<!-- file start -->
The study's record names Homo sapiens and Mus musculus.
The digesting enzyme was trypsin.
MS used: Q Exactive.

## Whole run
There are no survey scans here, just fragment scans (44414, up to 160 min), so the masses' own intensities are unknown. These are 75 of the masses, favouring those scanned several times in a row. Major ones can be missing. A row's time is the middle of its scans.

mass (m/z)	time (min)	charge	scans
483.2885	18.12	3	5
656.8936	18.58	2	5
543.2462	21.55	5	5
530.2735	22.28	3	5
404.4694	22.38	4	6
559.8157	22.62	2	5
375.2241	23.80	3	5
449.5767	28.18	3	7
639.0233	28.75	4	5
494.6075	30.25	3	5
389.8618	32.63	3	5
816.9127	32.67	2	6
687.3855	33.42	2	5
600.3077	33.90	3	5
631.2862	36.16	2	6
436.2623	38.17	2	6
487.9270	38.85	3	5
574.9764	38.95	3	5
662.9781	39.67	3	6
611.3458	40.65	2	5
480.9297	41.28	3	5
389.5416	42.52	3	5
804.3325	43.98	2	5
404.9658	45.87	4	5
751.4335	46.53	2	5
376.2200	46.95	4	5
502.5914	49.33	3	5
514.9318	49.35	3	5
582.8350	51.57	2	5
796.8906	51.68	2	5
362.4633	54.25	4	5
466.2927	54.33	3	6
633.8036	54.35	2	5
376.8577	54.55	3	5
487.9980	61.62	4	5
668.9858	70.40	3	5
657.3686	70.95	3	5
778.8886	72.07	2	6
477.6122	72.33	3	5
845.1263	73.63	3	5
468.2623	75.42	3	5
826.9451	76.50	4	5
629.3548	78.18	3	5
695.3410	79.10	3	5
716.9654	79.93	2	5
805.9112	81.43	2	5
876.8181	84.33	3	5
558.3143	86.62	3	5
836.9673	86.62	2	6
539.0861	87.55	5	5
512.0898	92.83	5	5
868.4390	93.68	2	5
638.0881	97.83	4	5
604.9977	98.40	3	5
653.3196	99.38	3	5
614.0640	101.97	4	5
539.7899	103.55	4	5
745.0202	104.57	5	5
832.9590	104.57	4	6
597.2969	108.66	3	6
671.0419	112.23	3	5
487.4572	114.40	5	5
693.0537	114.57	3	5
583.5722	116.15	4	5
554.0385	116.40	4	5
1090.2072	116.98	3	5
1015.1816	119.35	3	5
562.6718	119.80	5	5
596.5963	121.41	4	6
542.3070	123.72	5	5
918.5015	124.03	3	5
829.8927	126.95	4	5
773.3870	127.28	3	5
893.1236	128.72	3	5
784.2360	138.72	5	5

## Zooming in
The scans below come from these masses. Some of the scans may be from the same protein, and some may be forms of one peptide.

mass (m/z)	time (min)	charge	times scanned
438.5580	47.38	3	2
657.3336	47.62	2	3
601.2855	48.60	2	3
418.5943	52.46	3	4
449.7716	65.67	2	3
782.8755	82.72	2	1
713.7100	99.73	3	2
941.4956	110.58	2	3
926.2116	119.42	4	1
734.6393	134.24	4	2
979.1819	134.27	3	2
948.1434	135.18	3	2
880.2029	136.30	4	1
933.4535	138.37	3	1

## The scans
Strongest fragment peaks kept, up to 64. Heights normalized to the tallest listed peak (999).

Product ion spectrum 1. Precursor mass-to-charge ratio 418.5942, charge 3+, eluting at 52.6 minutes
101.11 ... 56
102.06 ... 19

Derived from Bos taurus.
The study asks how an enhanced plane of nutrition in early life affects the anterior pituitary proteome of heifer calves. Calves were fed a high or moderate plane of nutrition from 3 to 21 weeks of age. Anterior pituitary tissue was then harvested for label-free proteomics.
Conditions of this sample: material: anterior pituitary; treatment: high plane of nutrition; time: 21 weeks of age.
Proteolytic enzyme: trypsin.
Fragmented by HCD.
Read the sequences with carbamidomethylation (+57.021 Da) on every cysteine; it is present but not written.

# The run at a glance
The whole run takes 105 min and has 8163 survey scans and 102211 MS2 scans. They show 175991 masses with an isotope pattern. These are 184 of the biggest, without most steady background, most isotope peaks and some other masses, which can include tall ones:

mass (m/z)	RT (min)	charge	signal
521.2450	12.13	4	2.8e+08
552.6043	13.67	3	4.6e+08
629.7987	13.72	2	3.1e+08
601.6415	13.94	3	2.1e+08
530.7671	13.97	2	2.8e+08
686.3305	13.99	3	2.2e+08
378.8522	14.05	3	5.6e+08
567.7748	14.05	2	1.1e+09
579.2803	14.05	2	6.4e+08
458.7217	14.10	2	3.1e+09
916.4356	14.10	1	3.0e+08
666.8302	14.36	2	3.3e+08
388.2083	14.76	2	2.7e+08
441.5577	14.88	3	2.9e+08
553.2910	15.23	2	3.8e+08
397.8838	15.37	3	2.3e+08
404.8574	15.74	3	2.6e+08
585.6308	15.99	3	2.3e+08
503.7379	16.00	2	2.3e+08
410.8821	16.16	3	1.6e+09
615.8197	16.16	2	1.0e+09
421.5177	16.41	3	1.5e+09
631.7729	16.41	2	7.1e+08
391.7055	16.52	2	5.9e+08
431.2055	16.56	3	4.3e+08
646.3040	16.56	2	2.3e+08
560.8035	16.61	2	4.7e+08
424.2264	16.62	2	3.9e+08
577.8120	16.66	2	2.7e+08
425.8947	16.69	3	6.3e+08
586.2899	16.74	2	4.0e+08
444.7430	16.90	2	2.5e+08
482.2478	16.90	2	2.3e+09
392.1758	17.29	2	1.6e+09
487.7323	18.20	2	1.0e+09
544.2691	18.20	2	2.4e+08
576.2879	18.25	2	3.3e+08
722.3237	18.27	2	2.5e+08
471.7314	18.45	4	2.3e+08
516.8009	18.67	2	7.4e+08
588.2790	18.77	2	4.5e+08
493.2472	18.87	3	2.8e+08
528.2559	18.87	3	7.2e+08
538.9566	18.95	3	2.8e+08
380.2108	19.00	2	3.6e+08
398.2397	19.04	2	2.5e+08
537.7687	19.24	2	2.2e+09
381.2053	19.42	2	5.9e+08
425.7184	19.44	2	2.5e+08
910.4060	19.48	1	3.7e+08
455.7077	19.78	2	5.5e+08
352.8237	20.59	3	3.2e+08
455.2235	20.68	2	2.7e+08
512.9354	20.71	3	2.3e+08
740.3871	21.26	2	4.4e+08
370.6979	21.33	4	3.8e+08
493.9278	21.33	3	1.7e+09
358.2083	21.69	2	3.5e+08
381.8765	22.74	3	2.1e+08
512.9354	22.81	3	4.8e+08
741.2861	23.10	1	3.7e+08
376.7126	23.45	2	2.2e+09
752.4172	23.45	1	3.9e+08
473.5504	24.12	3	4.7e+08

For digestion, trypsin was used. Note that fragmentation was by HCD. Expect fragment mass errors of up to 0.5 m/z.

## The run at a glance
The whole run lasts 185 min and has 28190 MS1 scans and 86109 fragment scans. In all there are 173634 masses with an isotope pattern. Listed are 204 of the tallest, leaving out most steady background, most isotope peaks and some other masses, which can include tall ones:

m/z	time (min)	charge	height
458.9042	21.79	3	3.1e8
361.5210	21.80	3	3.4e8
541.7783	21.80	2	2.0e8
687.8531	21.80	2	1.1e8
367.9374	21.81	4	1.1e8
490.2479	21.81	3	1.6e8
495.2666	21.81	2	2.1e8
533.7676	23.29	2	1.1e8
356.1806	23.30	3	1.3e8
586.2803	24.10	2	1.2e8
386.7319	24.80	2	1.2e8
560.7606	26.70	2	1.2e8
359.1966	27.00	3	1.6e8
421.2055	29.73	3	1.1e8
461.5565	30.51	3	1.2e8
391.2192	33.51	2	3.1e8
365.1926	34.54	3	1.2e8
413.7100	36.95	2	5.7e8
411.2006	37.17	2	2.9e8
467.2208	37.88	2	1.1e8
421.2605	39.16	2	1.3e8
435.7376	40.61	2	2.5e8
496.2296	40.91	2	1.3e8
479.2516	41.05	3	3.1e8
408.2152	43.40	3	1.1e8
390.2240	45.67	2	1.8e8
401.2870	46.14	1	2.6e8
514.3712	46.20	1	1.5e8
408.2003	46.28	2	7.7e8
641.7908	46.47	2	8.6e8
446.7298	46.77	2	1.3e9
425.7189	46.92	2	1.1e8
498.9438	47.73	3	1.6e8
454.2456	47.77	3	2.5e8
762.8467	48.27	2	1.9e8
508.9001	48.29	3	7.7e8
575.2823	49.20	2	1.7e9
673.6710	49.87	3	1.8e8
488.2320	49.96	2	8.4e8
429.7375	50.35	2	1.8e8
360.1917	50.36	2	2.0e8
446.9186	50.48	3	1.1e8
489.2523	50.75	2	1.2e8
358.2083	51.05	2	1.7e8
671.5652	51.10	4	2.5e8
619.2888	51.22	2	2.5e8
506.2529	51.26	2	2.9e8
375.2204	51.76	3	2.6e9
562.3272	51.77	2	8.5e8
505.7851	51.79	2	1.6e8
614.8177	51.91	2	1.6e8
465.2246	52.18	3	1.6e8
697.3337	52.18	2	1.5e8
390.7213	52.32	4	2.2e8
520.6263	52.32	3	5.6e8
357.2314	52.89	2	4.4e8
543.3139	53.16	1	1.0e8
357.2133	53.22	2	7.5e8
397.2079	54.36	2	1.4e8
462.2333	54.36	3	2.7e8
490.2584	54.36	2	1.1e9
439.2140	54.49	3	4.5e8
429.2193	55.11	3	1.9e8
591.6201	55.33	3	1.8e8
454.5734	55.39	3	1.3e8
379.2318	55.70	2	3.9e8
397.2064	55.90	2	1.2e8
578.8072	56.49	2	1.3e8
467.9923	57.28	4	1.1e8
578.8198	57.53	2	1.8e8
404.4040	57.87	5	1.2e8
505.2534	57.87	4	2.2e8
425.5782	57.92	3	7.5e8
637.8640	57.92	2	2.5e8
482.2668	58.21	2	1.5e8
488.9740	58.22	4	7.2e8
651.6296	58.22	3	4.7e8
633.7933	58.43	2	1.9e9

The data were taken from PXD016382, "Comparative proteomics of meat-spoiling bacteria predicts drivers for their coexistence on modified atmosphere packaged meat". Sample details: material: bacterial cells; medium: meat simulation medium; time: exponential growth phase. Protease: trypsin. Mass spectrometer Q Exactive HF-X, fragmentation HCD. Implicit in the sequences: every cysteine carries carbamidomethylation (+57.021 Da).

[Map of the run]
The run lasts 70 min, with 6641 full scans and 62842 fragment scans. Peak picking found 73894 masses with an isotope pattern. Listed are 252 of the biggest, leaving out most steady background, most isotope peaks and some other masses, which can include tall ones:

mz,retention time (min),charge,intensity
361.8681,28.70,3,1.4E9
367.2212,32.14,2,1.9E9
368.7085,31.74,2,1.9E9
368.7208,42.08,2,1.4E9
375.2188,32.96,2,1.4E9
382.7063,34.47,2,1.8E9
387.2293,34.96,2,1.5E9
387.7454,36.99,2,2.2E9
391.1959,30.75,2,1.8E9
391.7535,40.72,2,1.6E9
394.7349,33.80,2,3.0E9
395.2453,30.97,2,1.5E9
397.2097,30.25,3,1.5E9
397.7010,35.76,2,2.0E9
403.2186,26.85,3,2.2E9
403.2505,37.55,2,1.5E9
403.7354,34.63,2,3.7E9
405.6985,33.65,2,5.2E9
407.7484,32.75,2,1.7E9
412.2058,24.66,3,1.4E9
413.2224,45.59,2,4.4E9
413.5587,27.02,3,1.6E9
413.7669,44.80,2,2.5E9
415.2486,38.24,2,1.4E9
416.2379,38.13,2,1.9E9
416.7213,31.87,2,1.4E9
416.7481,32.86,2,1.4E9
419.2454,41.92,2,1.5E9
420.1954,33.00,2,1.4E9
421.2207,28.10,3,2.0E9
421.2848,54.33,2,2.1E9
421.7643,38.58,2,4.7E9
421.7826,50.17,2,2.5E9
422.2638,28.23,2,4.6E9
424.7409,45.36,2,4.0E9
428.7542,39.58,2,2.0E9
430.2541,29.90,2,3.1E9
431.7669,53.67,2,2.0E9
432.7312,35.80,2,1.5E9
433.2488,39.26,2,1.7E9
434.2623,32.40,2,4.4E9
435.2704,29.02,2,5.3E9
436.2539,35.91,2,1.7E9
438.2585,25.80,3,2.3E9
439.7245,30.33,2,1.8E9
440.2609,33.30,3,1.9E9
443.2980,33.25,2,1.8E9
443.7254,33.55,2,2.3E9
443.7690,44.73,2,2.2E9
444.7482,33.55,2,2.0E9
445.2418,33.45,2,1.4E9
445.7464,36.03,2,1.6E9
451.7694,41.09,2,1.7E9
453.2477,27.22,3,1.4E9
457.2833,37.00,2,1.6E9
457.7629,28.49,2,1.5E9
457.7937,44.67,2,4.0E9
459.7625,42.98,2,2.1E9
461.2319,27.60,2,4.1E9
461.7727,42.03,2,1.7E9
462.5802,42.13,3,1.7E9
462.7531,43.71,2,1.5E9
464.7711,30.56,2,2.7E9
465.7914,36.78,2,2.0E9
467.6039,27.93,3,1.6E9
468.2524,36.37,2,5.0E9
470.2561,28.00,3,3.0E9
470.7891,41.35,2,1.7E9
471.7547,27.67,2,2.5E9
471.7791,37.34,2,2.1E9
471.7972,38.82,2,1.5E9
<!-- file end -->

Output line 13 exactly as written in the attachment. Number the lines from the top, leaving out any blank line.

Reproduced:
375.2241	23.80	3	5